February 22nd, 2015

Tinker Field is located at 1610 West Church Street in Orlando, Florida.

Grandstand, Tinker Field, Orlando, Florida

Grandstand, Tinker Field, Orlando, Florida

The actual playing field dates back to 1914, when it was constructed by the City of Orlando. The original grandstand was constructed in 1923.

Postcard, Cincinnati Reds Training On Tinker Field, Orlando, Florida (Published by Asheville Post Card Co., Asheville, N.C., Beautiful Florida Series)

The  stadium is named in honor of Hall of Famer Joe Tinker, the former Chicago Cubs shortstop made famous in the 1910 baseball poem by Franklin Pierce Adams, “Tinker to Evers to Chance.”

Joe Tinker, Library of Congress Prints and Photographs Division

Joe Tinker, Library of Congress Prints and Photographs Division

Tinker relocated to Orlando after retiring from Major League Baseball in 1920, and became owner and manager of Orlando’s Florida State League team for one season in 1921.

Tinker Building, Orlando, Florida

Tinker Building, Orlando, Florida

Tinker remained in Orlando, leaving baseball to concentrate on his new career as a real estate broker and developer in Orlando. A building he constructed in 1925 that housed his real estate business still stands in downtown Orlando at 16 and 18 West Pine Street, and is on the National Register of Historic Places.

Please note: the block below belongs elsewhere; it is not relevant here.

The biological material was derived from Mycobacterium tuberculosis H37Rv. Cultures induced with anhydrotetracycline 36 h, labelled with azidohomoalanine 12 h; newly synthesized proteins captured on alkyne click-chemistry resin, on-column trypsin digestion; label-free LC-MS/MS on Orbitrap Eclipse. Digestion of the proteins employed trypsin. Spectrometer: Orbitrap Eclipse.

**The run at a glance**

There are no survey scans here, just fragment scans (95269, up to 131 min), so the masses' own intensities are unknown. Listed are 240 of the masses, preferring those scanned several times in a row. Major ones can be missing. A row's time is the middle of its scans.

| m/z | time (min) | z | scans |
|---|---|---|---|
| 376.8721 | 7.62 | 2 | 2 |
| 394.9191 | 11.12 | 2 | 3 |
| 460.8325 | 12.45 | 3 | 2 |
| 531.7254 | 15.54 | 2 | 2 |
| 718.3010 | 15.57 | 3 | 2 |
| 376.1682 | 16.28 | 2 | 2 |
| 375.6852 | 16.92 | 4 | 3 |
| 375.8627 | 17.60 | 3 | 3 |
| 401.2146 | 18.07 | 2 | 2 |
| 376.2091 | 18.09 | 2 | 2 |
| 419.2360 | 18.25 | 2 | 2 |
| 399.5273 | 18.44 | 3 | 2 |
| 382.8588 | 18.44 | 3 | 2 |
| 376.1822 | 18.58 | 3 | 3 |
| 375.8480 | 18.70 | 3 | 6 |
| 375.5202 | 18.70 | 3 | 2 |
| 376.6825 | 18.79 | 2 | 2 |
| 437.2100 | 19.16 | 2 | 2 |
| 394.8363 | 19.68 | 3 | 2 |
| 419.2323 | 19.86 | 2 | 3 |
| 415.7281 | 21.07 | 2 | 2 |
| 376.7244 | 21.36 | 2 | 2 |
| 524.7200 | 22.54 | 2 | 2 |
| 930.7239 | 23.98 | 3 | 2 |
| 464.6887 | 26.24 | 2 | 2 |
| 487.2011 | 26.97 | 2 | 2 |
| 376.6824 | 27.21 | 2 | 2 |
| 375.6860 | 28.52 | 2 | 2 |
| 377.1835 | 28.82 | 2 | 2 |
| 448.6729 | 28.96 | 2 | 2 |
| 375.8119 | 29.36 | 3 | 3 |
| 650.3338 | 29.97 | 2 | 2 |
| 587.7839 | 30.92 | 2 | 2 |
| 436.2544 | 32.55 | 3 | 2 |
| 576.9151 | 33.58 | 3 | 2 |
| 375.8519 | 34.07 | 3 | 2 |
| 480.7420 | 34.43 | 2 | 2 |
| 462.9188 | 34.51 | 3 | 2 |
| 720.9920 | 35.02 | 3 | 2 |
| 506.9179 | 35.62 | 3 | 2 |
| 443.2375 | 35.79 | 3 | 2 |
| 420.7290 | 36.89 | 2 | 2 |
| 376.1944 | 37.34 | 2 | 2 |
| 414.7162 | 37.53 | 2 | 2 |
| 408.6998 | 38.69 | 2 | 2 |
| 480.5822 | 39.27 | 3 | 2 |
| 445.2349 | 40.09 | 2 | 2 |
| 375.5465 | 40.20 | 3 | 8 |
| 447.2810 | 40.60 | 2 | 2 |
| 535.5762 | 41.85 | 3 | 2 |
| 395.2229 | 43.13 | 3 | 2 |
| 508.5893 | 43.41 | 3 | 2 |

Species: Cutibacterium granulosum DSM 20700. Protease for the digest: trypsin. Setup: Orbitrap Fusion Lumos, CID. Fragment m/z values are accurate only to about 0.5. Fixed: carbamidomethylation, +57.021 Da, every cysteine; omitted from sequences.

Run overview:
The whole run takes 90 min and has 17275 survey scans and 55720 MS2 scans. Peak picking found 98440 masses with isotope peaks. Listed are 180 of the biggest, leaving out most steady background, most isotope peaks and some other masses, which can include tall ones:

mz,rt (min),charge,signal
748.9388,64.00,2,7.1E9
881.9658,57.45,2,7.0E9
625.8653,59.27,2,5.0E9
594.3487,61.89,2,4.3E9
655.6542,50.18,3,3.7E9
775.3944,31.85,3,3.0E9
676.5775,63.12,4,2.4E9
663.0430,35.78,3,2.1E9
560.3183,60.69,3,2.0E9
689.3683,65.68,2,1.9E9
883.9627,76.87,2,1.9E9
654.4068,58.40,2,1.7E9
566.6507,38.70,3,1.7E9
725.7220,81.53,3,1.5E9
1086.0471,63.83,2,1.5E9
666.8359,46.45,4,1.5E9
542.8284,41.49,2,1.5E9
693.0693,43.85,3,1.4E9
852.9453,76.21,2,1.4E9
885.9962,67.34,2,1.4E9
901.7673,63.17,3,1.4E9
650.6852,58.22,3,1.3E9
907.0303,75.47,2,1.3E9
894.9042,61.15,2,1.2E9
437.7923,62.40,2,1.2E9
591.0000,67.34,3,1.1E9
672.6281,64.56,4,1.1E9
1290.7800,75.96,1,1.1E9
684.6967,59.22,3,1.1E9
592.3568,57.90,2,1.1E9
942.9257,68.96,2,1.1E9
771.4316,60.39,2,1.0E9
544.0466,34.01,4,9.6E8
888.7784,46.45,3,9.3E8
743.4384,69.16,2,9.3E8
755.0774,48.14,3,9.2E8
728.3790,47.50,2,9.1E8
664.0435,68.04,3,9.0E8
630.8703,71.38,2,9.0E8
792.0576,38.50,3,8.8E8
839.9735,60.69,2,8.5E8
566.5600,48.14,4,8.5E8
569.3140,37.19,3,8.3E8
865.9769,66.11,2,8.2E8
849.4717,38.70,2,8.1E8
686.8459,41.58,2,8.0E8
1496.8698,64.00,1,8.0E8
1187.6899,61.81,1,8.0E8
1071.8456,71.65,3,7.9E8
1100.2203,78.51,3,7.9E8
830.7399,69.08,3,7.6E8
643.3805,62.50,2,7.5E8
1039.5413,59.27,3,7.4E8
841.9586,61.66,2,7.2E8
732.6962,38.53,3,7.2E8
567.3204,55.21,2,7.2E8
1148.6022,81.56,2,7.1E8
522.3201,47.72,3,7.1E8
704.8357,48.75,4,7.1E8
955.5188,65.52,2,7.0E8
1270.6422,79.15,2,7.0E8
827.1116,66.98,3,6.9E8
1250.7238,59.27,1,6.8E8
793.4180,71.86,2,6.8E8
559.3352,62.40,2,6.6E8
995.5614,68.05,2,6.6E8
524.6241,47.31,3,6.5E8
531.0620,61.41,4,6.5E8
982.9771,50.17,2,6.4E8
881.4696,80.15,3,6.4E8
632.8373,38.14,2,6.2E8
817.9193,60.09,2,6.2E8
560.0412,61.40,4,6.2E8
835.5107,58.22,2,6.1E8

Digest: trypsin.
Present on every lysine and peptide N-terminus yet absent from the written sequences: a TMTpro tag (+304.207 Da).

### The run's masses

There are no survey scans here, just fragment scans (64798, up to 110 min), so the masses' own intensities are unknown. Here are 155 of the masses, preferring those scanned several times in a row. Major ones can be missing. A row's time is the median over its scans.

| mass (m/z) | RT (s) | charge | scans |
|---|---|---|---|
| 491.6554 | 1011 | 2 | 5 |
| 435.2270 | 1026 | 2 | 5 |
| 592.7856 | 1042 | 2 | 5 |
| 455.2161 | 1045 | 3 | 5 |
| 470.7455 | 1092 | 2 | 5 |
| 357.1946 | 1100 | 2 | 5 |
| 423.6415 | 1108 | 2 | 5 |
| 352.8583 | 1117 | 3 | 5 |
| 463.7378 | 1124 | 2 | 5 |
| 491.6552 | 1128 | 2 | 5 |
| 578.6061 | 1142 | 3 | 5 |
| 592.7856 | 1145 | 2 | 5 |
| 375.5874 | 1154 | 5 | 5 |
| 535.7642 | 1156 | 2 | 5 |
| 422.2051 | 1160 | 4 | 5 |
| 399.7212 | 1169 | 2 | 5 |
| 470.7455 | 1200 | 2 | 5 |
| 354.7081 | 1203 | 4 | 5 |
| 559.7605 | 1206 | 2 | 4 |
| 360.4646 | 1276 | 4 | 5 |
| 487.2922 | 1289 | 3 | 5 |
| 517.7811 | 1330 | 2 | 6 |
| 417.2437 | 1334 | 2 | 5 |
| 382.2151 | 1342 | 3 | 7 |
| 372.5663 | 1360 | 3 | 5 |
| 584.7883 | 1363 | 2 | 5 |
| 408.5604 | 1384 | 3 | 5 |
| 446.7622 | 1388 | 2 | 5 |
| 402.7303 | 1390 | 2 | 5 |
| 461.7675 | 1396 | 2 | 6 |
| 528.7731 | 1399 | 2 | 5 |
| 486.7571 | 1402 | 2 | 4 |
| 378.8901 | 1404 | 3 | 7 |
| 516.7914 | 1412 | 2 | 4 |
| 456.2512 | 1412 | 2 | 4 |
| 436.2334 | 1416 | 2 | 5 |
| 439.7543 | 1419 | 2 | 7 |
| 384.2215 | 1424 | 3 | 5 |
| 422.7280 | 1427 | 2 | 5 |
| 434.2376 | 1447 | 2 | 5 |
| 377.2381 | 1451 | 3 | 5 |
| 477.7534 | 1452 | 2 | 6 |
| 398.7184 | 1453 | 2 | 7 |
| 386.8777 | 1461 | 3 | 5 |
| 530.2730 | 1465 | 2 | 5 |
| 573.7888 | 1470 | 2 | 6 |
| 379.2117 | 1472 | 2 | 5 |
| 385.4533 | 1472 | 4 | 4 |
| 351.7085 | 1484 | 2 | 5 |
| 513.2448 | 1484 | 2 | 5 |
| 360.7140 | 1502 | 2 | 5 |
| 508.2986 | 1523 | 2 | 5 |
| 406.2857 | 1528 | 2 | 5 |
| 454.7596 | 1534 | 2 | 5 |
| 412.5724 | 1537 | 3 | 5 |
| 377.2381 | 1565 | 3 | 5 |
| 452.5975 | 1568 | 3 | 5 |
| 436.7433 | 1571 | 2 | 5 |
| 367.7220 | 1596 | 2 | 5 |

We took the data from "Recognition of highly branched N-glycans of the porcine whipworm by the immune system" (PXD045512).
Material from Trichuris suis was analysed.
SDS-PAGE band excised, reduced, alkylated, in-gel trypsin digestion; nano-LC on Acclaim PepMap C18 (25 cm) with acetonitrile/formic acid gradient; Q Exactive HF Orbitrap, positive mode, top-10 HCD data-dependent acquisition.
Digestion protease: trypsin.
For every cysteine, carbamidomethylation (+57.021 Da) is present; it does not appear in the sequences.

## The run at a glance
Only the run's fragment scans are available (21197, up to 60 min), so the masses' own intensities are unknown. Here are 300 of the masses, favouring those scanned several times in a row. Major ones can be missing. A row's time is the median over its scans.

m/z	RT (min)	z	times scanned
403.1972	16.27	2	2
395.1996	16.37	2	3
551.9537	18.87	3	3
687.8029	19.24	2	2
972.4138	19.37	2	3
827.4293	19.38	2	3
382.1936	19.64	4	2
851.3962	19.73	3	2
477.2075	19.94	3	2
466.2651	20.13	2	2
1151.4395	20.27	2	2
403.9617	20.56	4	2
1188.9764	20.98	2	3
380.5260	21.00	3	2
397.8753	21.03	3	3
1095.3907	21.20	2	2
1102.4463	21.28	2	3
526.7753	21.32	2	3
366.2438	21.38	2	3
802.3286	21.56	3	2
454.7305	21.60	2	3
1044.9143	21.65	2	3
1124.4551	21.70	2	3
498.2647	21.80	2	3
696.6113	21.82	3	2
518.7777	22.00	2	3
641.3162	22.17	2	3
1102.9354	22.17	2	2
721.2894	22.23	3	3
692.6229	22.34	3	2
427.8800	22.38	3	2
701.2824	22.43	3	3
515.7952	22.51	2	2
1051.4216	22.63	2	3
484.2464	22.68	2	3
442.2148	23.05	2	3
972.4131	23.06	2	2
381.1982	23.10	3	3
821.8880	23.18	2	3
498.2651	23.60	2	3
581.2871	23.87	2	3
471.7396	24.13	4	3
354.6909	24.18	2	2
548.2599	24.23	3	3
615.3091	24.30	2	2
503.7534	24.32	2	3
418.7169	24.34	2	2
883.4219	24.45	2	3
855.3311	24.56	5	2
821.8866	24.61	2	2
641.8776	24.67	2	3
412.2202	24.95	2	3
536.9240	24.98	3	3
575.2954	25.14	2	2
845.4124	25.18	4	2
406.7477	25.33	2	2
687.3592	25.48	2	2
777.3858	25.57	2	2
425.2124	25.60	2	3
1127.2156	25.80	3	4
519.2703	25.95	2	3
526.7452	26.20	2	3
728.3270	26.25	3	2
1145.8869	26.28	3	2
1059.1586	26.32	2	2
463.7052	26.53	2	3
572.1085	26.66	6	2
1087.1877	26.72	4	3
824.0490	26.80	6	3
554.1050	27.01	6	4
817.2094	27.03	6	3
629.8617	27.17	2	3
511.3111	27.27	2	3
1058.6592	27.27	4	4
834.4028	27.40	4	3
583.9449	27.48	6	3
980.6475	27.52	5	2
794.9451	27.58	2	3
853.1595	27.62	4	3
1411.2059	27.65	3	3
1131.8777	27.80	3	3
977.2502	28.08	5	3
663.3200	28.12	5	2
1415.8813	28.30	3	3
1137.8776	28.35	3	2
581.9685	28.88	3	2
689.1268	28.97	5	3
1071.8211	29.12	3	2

Plaque Honoring Joe Tinker, Placed at Tinker Building, Orlando, Florida

Plaque Honoring Joe Tinker, Placed at Tinker Building, Orlando, Florida

In 1923, at the urging of Tinker, the Cincinnati Reds (Tinker had played and managed for the Reds) began holding spring training at Tinker Field, a place where they continued to train through the 1930 season. In 1931, the Reds moved their spring training home to Plant Field in Tampa, Florida.

Exterior, First Base Side, Tinker Field, Orlando, Florida,

Exterior, First Base Side, Tinker Field, Orlando, Florida, 2015

In 1934, the Brooklyn Dodgers relocated their spring training from Clearwater Athletic Field to Tinker Field, where they trained for two seasons before moving back to Clearwater in 1935.

Exterior, Tinker Field, Orlando, Florida

Exterior, Tinker Field, Orlando, Florida, Circa 2004

In 1936, the Washington Senators began a several-decades long affiliation with Tinker Field.

Tinker Field, Orlando, Florida, March 22, 1947